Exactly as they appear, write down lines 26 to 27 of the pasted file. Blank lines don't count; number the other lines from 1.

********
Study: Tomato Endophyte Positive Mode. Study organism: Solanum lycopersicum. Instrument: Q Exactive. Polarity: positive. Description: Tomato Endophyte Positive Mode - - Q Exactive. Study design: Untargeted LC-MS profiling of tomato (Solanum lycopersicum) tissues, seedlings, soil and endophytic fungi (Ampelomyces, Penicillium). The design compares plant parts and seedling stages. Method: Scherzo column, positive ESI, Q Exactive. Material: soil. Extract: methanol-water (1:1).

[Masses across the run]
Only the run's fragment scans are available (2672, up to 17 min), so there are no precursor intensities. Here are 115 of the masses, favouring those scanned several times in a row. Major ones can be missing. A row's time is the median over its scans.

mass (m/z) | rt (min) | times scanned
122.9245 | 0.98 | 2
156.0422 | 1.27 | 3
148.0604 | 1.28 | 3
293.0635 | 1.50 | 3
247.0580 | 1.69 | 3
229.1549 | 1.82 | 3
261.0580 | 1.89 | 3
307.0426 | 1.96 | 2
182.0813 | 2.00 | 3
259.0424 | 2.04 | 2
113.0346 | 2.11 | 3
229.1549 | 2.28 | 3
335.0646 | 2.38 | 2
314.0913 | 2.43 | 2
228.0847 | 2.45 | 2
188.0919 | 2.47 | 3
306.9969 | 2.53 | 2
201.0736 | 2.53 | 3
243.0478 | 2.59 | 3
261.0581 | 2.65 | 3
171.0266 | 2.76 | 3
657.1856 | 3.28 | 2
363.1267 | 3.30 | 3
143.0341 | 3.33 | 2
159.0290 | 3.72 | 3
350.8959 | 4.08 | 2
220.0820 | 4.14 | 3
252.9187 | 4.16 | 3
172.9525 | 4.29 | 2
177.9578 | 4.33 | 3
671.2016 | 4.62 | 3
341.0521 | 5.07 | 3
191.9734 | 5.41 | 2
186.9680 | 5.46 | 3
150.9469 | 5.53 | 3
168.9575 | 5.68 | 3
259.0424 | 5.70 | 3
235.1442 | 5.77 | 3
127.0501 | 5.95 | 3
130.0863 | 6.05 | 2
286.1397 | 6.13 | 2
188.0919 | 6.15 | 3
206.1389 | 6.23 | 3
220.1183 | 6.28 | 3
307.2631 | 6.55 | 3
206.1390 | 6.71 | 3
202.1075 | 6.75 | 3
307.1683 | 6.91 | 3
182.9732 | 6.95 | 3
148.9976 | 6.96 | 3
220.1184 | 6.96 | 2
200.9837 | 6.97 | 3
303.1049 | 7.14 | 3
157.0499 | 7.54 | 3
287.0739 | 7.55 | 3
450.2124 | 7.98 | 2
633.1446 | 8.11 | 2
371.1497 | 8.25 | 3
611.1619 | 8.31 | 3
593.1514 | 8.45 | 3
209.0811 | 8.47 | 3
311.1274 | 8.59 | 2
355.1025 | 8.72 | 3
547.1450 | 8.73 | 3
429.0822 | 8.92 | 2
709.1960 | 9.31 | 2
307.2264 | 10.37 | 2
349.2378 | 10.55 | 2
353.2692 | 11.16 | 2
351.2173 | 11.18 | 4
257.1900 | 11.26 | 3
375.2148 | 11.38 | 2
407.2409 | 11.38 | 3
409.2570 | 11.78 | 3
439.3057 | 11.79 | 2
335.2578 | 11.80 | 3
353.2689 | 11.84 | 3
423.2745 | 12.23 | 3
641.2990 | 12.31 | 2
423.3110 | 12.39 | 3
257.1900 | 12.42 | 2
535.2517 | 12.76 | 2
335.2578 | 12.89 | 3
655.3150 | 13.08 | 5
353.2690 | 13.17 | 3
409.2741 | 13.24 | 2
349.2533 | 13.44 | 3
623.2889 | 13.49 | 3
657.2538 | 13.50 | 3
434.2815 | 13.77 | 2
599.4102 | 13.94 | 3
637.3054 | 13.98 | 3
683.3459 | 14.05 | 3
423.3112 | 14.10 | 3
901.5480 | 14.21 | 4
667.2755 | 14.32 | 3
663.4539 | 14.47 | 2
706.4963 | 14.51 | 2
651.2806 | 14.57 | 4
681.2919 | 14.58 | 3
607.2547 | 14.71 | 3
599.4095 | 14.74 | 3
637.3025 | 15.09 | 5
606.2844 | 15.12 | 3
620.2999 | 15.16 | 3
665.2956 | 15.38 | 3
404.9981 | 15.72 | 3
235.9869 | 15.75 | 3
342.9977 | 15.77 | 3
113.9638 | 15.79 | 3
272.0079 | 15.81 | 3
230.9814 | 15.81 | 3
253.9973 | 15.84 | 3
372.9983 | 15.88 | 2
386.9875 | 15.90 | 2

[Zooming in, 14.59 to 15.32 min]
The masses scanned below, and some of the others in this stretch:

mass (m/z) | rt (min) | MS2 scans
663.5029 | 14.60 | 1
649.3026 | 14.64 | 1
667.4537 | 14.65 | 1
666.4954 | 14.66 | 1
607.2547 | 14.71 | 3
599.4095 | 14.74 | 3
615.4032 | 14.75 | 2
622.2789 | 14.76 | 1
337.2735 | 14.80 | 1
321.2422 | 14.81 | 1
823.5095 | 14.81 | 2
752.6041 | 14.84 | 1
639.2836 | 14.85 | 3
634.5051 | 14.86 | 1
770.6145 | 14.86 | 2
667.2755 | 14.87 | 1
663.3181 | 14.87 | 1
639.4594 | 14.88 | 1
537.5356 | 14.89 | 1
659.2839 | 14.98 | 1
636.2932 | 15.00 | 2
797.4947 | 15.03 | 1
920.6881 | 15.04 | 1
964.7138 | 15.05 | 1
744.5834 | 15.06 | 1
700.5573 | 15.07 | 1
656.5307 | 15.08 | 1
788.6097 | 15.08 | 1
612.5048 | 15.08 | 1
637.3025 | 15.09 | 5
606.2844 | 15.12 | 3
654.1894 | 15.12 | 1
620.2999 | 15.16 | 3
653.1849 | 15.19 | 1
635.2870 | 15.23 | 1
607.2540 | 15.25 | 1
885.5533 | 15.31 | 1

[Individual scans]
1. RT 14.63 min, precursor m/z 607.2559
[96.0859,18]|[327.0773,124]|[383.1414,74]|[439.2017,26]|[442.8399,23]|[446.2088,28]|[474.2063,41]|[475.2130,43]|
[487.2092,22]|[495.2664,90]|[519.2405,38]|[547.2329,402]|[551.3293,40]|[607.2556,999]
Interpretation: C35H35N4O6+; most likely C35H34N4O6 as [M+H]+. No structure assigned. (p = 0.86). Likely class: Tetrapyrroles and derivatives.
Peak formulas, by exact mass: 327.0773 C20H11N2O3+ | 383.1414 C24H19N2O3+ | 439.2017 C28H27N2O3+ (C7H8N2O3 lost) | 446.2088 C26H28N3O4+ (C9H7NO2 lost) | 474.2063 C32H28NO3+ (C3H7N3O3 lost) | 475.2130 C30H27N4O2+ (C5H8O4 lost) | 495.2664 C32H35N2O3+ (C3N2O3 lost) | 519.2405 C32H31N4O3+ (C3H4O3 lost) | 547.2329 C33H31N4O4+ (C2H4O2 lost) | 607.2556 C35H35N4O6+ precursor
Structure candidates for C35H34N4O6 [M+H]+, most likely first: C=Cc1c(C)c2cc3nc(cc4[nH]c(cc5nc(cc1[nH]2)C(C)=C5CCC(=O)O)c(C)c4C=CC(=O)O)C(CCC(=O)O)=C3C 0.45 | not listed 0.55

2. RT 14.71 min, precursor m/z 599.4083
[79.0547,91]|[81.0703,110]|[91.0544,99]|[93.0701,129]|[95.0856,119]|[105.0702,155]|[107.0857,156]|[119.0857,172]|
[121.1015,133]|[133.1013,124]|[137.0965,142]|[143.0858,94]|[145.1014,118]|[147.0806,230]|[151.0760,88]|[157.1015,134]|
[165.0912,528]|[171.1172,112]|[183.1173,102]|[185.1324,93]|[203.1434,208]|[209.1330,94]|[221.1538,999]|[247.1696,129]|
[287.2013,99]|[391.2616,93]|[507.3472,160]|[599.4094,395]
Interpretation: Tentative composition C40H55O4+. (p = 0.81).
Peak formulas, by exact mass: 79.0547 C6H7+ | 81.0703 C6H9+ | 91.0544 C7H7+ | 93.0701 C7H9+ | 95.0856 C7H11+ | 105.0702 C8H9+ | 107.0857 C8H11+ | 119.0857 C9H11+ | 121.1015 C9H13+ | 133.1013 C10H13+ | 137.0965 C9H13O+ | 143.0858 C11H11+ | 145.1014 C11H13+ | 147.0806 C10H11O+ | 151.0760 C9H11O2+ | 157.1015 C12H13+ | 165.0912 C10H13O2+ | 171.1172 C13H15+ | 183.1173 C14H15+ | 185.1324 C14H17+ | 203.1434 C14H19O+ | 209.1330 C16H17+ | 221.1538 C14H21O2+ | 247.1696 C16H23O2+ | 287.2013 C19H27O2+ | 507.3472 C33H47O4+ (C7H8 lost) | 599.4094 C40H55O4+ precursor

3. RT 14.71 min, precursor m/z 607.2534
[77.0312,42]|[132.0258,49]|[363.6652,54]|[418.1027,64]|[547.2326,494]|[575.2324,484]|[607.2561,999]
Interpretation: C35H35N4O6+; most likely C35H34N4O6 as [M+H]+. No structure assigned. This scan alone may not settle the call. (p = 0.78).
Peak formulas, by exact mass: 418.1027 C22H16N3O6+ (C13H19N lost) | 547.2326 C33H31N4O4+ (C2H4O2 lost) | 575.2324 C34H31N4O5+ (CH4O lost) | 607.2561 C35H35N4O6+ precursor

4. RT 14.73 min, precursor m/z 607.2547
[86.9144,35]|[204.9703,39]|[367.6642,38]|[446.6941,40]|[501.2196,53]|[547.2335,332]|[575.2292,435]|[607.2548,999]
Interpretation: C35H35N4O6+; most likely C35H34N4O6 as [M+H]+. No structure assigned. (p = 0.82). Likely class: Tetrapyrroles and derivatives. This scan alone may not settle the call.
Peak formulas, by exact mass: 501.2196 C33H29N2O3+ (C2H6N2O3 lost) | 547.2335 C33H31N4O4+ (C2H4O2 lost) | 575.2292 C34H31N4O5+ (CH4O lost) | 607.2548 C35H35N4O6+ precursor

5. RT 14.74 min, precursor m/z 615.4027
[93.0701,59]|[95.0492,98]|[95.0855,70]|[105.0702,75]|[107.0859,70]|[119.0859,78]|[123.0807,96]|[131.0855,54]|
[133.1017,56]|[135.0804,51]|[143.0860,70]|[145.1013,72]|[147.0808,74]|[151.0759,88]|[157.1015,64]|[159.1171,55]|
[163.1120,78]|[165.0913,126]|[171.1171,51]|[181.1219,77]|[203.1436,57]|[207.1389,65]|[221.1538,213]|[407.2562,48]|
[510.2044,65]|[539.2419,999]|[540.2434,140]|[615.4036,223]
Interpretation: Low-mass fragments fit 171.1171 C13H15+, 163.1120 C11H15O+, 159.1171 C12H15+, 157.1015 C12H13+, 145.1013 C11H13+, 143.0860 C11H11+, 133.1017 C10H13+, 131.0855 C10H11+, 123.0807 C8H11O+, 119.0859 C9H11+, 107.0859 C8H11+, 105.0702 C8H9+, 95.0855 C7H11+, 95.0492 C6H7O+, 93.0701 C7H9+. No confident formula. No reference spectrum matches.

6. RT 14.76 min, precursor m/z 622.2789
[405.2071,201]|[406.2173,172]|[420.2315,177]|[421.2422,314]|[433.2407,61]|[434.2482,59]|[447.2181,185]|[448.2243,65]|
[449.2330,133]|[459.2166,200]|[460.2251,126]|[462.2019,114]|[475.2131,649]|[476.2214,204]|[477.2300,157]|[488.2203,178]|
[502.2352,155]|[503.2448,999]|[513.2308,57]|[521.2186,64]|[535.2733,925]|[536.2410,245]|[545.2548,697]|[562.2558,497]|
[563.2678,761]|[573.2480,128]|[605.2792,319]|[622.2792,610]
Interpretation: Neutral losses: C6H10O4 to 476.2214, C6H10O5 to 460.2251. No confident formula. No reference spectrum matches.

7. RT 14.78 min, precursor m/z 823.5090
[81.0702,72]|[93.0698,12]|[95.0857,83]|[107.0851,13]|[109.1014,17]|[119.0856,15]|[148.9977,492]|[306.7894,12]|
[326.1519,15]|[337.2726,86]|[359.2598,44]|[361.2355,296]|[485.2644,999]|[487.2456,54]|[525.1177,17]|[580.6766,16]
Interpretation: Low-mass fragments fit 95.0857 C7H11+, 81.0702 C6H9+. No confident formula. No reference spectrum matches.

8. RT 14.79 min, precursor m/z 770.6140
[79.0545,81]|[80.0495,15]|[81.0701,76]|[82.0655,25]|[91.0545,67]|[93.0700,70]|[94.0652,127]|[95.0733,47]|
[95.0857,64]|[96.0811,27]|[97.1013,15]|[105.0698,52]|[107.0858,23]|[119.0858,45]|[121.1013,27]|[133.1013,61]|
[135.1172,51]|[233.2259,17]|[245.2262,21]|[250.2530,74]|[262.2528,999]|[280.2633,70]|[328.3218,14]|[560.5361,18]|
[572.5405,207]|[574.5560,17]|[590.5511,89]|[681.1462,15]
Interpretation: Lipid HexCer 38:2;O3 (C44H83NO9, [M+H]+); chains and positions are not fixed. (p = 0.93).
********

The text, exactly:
657.1856 | 3.28 | 2
363.1267 | 3.30 | 3